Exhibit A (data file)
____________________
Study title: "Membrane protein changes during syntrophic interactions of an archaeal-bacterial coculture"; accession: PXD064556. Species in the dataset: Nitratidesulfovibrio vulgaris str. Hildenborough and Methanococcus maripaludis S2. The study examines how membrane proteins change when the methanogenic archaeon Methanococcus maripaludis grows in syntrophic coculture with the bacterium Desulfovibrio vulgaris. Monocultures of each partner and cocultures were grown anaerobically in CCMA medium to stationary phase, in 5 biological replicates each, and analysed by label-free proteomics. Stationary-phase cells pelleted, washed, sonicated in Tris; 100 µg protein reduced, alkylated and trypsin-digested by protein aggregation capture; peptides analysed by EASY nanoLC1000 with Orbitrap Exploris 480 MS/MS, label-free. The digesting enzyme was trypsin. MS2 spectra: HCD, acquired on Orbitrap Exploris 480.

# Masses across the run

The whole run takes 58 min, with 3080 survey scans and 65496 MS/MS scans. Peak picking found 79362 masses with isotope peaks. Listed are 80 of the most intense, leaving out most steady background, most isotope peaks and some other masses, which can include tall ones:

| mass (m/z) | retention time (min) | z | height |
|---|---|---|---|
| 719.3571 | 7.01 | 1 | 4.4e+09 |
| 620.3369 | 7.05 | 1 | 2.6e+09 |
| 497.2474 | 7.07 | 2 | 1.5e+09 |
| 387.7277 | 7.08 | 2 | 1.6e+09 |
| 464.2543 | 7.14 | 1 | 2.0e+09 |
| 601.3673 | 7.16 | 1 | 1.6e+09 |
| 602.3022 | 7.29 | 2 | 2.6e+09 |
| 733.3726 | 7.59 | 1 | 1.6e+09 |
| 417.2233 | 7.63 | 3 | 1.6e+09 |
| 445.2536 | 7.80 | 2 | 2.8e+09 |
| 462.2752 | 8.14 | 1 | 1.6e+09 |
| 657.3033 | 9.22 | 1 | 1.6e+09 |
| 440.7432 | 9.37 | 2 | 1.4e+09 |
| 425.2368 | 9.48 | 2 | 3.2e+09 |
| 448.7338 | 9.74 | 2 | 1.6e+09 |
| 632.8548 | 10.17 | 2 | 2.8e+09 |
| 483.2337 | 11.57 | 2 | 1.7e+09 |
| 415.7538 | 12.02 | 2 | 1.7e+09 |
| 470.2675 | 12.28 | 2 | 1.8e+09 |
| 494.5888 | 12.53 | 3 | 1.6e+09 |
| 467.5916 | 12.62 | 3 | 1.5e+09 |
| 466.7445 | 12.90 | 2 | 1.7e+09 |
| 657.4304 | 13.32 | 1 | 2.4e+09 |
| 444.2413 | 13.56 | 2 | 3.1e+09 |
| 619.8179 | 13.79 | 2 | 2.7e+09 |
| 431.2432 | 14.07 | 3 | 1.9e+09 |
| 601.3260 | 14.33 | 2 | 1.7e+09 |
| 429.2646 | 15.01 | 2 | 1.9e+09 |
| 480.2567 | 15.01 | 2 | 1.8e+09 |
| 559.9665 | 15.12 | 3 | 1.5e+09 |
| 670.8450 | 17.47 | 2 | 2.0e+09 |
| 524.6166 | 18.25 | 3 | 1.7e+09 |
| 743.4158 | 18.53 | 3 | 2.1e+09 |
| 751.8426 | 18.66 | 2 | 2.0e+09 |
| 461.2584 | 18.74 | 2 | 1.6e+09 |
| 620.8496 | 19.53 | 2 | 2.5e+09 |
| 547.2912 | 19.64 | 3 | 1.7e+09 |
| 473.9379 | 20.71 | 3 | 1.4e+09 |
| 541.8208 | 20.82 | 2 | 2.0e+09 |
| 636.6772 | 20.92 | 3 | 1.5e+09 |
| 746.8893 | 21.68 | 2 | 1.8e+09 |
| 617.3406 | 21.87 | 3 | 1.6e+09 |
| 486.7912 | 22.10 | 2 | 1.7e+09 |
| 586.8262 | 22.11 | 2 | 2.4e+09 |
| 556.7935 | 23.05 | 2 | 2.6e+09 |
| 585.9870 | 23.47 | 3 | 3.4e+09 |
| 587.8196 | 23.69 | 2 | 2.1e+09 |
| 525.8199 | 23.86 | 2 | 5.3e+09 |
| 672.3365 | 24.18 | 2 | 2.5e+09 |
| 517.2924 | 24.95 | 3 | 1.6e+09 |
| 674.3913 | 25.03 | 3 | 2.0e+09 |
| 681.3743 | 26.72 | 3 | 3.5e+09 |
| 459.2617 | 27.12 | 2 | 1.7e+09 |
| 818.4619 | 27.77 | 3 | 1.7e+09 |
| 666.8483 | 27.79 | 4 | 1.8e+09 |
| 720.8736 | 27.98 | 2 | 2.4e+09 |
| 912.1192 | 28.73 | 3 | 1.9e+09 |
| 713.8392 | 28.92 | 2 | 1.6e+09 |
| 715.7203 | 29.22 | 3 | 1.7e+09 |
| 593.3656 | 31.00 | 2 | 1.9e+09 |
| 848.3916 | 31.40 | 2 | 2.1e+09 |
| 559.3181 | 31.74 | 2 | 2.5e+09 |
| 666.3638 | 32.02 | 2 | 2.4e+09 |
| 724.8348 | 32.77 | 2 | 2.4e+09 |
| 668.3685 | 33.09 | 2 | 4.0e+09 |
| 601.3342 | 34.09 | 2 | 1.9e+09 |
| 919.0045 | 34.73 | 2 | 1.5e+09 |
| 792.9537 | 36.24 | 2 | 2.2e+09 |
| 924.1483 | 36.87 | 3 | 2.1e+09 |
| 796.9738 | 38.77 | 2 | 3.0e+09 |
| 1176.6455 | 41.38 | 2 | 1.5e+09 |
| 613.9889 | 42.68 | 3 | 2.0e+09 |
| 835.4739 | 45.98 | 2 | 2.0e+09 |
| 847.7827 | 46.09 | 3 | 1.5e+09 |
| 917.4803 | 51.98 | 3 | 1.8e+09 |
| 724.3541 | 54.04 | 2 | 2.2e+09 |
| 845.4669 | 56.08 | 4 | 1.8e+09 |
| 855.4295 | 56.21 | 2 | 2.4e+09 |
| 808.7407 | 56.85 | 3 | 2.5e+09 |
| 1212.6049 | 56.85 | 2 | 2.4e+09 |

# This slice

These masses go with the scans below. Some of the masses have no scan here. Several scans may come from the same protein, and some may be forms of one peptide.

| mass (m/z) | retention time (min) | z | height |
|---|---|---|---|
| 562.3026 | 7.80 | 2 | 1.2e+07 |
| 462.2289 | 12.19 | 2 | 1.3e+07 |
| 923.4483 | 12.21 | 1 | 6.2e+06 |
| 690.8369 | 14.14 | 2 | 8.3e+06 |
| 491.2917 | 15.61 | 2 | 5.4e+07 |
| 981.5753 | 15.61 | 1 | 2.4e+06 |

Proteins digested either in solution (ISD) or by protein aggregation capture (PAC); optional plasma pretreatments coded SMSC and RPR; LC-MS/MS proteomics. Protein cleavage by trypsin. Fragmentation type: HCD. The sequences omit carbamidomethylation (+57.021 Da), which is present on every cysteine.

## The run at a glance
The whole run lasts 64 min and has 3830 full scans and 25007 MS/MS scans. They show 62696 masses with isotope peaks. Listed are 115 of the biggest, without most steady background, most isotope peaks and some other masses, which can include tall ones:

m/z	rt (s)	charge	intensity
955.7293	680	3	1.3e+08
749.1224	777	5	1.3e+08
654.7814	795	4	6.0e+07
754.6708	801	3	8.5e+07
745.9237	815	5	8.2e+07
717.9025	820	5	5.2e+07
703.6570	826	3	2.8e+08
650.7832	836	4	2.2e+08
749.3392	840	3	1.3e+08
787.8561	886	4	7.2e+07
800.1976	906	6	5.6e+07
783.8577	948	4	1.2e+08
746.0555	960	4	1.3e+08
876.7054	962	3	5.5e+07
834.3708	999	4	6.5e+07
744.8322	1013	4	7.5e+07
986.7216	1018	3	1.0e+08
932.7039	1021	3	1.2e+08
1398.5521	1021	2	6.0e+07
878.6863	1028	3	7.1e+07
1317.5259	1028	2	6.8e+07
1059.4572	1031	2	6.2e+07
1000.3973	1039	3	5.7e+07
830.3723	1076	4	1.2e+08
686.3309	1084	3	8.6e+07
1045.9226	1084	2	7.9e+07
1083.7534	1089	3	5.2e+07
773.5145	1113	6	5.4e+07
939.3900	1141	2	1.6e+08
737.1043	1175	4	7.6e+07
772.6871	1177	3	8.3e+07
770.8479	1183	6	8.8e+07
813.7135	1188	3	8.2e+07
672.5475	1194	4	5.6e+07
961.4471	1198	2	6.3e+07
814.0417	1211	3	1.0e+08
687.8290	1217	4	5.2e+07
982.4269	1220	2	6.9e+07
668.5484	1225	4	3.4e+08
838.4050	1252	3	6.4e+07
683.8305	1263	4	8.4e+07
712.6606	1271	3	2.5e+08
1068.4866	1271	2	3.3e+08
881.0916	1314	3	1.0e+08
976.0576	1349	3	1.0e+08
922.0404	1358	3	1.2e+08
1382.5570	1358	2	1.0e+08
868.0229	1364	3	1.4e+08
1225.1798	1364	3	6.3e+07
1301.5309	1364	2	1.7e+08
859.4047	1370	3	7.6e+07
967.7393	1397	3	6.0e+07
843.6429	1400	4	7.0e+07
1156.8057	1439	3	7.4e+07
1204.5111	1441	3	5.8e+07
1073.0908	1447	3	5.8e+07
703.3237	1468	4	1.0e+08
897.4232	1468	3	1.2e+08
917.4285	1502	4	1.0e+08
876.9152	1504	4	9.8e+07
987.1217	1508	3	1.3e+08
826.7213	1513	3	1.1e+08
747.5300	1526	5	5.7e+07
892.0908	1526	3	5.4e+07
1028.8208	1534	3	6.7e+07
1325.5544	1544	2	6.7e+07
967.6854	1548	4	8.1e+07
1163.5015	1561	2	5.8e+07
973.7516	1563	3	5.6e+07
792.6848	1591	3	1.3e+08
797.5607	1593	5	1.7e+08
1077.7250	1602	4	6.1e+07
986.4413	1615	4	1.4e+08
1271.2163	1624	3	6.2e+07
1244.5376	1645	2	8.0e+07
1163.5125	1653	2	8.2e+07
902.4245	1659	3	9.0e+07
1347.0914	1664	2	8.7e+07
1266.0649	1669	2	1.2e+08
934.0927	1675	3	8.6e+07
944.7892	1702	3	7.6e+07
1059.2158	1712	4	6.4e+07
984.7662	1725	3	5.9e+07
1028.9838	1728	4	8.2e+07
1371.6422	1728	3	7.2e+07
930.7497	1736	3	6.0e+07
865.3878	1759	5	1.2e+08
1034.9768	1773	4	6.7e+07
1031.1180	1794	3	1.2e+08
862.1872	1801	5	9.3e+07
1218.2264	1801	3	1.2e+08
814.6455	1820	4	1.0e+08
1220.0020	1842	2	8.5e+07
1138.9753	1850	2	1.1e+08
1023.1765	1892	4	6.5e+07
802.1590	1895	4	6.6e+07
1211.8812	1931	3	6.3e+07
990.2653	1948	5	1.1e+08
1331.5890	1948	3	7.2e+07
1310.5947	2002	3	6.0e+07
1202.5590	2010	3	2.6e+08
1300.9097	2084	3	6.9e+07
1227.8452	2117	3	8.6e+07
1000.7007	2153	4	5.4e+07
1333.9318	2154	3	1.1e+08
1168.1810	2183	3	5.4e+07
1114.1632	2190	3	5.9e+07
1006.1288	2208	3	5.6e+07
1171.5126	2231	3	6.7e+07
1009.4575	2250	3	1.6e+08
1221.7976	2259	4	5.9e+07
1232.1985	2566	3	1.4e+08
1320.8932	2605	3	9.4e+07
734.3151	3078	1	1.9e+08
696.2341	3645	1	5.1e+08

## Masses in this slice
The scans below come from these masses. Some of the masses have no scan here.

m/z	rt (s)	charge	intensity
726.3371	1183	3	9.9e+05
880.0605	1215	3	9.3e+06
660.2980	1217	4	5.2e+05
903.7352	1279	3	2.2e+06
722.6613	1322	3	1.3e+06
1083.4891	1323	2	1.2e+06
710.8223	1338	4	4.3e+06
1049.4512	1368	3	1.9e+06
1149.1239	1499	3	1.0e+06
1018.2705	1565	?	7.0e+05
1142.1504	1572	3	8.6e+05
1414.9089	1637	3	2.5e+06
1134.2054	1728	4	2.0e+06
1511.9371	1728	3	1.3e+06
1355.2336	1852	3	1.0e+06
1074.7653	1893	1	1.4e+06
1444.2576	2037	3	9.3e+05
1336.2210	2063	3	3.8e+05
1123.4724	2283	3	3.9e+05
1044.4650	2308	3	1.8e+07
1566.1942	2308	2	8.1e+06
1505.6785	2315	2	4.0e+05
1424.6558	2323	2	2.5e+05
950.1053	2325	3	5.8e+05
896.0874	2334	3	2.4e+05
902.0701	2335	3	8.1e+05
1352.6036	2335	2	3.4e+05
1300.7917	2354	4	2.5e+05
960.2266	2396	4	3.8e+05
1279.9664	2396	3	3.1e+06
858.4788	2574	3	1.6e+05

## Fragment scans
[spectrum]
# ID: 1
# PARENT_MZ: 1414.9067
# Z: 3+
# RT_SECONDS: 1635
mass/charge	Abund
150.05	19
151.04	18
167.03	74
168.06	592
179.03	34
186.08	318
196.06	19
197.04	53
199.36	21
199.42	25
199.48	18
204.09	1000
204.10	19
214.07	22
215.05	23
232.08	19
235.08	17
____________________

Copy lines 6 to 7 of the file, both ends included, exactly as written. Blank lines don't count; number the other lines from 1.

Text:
| 719.3571 | 7.01 | 1 | 4.4e+09 |
| 620.3369 | 7.05 | 1 | 2.6e+09 |